FILE - NY marijuana, cannabis, pot 8-22-2019

Medical marijuana plants are seen Aug. 22, 2019, during a media tour of the Curaleaf medical cannabis cultivation and processing facility in Ravena, New York.

(The Center Square) – Late Saturday night, just minutes before midnight, New York Gov. Andrew Cuomo and state legislative leaders announced they had reached an agreement to legalize recreational marijuana use for adults.

The deal comes as lawmakers and the Cuomo Administration work to finalize the budget, which is due by April 1. Last week, the governor told reporters that both sides were looking for billions in revenue to finalize their plans.

State leaders said they expect marijuana legalization to provide $350 million in tax revenue to the state annually and create upward of 60,000 jobs.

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Cuomo has said decriminalization was long overdue in the state.

"For generations, too many New Yorkers have been unfairly penalized for the use and sale of adult-use cannabis, arbitrarily arrested and jailed with harsh mandatory minimum sentences. … Legalizing adult-use cannabis isn't just about creating a new market that will provide jobs and benefit the economy – it's also about justice for long-marginalized communities and ensuring those who've been unfairly penalized in the past will now get a chance to benefit,” the governor said in a statement.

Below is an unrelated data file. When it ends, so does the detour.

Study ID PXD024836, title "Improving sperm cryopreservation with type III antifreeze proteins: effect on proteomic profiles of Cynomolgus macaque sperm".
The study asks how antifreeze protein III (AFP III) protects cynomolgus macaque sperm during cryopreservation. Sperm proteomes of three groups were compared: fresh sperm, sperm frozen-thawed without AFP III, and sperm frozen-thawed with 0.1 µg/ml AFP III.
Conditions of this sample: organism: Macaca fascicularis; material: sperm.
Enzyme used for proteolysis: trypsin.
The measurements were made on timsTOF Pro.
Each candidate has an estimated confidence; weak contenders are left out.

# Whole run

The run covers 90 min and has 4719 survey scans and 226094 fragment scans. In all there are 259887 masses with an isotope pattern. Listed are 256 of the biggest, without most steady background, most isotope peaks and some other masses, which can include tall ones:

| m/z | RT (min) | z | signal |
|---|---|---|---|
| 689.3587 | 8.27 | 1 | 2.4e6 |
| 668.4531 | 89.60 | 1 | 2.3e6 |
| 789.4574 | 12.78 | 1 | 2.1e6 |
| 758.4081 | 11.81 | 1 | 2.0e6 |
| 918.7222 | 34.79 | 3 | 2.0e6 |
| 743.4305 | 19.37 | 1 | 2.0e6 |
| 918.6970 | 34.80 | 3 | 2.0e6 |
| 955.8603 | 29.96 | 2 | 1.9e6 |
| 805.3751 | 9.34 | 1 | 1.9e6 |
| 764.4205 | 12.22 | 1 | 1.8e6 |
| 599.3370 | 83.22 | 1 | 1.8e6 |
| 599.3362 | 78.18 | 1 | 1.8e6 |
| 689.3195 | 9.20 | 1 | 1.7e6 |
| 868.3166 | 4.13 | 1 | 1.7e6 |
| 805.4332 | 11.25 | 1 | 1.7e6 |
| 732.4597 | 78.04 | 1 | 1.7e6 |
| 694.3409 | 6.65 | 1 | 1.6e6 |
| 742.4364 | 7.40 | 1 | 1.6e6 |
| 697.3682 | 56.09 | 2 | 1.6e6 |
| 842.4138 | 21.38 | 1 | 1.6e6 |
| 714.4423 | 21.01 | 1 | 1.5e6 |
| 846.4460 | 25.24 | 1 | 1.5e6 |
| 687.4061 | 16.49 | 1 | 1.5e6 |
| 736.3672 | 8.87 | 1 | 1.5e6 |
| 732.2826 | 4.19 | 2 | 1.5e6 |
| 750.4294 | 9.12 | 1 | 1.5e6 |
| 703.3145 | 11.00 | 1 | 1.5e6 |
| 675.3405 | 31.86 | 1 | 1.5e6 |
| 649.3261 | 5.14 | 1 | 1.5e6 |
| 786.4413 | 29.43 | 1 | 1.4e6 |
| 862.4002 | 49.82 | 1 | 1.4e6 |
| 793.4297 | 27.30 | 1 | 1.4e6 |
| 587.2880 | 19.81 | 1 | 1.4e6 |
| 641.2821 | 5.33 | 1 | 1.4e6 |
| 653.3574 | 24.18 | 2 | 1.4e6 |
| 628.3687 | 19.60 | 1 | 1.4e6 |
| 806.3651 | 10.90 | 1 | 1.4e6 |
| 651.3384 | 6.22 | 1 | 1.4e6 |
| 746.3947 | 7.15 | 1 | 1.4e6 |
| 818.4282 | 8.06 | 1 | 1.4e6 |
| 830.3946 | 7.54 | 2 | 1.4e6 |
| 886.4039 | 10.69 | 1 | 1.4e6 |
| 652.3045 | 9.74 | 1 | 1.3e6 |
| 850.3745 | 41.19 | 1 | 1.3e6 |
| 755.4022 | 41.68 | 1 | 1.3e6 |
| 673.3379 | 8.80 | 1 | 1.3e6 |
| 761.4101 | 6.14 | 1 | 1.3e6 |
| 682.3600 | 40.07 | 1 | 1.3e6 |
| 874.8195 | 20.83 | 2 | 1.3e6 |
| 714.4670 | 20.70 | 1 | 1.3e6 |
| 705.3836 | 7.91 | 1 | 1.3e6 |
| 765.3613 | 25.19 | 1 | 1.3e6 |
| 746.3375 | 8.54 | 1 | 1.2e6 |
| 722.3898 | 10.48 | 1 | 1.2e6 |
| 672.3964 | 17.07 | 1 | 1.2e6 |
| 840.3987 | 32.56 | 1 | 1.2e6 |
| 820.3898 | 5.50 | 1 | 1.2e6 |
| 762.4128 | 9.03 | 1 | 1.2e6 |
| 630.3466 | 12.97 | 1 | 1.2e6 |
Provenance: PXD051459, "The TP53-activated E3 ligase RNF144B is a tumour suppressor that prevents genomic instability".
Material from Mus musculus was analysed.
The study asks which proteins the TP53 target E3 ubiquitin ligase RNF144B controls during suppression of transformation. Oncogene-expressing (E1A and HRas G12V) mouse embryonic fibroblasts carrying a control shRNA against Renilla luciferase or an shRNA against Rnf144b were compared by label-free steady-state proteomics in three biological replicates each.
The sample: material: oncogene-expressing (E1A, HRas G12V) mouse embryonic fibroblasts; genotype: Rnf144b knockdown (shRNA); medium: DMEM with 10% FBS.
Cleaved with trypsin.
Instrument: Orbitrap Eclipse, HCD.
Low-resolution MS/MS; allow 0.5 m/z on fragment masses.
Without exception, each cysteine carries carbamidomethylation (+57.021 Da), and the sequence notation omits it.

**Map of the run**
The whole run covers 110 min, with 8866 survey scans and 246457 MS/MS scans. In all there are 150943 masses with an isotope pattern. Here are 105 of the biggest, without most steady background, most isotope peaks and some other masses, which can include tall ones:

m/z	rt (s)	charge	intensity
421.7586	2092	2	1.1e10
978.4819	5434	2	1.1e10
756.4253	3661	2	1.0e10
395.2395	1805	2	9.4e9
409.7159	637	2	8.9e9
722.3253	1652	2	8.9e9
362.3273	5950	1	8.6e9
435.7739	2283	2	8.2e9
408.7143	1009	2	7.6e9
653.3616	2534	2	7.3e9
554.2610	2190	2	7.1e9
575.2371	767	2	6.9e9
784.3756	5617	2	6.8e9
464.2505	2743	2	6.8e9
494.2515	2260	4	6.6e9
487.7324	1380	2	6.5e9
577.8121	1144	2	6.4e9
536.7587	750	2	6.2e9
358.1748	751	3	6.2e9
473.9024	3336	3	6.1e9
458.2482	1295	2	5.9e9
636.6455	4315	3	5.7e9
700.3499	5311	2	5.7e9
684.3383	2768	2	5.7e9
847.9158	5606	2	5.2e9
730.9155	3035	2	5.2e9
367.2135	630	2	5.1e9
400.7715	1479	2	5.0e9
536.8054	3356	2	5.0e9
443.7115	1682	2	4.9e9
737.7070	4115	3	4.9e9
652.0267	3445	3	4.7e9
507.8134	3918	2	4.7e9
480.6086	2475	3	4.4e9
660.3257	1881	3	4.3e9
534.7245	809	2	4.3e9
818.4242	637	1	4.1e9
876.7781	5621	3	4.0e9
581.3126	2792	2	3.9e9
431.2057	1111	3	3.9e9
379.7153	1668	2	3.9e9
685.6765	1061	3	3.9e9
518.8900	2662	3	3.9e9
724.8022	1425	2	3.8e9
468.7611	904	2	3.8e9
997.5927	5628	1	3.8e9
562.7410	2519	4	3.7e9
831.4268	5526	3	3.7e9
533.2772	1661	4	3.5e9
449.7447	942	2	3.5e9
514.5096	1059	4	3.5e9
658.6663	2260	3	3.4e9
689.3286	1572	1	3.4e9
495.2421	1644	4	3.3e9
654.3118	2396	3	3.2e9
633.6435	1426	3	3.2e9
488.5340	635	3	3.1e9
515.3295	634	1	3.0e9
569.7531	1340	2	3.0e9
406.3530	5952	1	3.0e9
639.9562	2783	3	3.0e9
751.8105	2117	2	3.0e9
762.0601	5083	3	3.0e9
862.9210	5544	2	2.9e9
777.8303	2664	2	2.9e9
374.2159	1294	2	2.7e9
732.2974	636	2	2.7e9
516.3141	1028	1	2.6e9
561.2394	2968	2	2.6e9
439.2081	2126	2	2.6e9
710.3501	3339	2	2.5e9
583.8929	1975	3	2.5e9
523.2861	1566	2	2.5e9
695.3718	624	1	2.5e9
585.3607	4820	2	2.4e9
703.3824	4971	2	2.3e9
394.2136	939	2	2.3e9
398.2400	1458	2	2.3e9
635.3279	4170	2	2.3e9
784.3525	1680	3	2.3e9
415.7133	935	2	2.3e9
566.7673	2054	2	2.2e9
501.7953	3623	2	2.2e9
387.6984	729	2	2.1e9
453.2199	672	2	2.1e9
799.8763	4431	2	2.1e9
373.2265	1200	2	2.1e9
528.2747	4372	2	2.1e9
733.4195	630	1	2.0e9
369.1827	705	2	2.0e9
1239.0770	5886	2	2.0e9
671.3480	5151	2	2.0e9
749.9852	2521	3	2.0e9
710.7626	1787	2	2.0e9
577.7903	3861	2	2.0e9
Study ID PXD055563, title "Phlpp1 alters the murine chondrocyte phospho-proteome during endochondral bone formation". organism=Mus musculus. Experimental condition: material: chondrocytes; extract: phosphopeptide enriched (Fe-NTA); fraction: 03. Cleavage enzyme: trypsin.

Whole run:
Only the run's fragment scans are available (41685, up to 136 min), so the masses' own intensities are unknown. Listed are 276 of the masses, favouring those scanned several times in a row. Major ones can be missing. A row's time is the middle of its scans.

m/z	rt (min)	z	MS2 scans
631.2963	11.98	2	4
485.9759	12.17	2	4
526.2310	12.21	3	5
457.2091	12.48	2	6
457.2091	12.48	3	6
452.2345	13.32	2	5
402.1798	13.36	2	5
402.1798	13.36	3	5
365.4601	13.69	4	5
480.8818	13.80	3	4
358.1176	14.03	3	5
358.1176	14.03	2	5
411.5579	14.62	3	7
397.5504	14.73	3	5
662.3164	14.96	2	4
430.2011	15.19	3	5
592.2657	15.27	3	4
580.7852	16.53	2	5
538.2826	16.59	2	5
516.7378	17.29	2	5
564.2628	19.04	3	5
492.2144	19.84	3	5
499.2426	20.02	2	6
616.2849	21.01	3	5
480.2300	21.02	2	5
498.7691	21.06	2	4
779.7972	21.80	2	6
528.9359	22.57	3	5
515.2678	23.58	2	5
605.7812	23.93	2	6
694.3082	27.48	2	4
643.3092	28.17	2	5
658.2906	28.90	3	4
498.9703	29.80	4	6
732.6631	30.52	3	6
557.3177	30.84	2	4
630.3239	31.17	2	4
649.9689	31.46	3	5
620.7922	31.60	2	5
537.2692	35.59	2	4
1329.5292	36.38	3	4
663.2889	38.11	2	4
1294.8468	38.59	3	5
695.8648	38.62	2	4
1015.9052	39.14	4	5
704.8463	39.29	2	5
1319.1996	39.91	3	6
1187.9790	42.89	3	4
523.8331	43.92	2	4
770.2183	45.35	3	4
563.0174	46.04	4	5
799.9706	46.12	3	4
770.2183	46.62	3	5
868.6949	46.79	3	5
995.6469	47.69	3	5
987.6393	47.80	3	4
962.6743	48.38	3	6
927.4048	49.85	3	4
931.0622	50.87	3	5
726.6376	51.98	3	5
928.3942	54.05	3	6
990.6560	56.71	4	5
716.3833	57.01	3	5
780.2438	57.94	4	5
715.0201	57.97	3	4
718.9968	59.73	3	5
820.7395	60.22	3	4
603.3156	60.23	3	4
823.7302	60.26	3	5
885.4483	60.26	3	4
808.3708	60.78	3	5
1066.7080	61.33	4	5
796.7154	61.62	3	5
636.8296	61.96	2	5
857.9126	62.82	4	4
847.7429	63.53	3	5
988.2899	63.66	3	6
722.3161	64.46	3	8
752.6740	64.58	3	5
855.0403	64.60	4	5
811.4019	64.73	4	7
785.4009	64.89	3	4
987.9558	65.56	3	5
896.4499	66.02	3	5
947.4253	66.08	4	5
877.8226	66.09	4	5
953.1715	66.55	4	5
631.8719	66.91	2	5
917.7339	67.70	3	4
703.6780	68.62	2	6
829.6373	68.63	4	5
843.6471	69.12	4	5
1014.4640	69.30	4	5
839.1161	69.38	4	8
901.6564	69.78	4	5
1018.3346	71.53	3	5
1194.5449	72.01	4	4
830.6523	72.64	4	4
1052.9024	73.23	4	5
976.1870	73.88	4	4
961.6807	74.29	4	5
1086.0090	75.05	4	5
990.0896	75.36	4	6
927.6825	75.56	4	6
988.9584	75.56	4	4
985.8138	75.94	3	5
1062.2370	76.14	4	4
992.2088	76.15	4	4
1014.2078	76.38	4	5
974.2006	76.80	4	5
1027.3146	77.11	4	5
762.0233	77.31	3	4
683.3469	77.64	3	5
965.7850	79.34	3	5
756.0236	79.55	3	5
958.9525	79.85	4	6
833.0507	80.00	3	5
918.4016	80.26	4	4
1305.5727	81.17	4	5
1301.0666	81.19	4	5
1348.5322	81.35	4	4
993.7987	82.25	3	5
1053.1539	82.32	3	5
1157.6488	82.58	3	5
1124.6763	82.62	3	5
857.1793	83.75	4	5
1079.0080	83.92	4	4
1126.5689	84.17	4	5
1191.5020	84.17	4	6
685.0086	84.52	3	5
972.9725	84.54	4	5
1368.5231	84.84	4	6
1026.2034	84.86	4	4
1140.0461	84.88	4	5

Dubbed the New York State Cannabis/Marijuana Regulation and Taxation Act, Senate Bill 854 and Assembly Bill 1248 creates an Office of Cannabis Management that would create regulations for both medicinal and recreational marijuana. The office would be an independent office in the state Liquor Authority.

The plan a “social and economic equity program” that has a goal of awarding half of the licenses to women or minority-owned businesses, distressed farmers or service-disabled veterans.

"There were many important aspects of this legislation that needed to be addressed correctly -- especially the racial disparities that have plagued our state's response to marijuana use and distribution as well as ensuring public safety – and I am proud we have reached the finish line," Senate Majority Leader Andrea Stewart-Cousins, D-Yonkers, said.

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Retail dispensaries would sell marijuana with a 9 percent state tax and a 4 percent local tax. Local taxes would be divided between the municipality and the county, with the municipality receiving 75 percent.

The state tax would fund education, community reinvestment grants and drug treatment and education funds.

Municipalities would have the option of not allowing retail shops or on-site consumption if they pass a law within nine months of the effective date of the legislation. Opt-out power, though, will not extend to personal use.

Individuals would also have the right to grow their own supply. However, whether individuals grow it or buy it, they face limits on how much they can have on them both in and out of their home.

Driving while using marijuana or under its influence remains illegal.

The bill also establishes an automatic expungement for anyone convicted of a marijuana crime that’s would now be legal under the bill.

Assembly Majority Leader Crystal Peoples-Stokes, D-Buffalo, said in a statement she posted on Twitter that she made it a priority to ensure legalized marijuana would serve as an “investment into communities, economic opportunities for historically disenfranchised people, research, education and public safety.”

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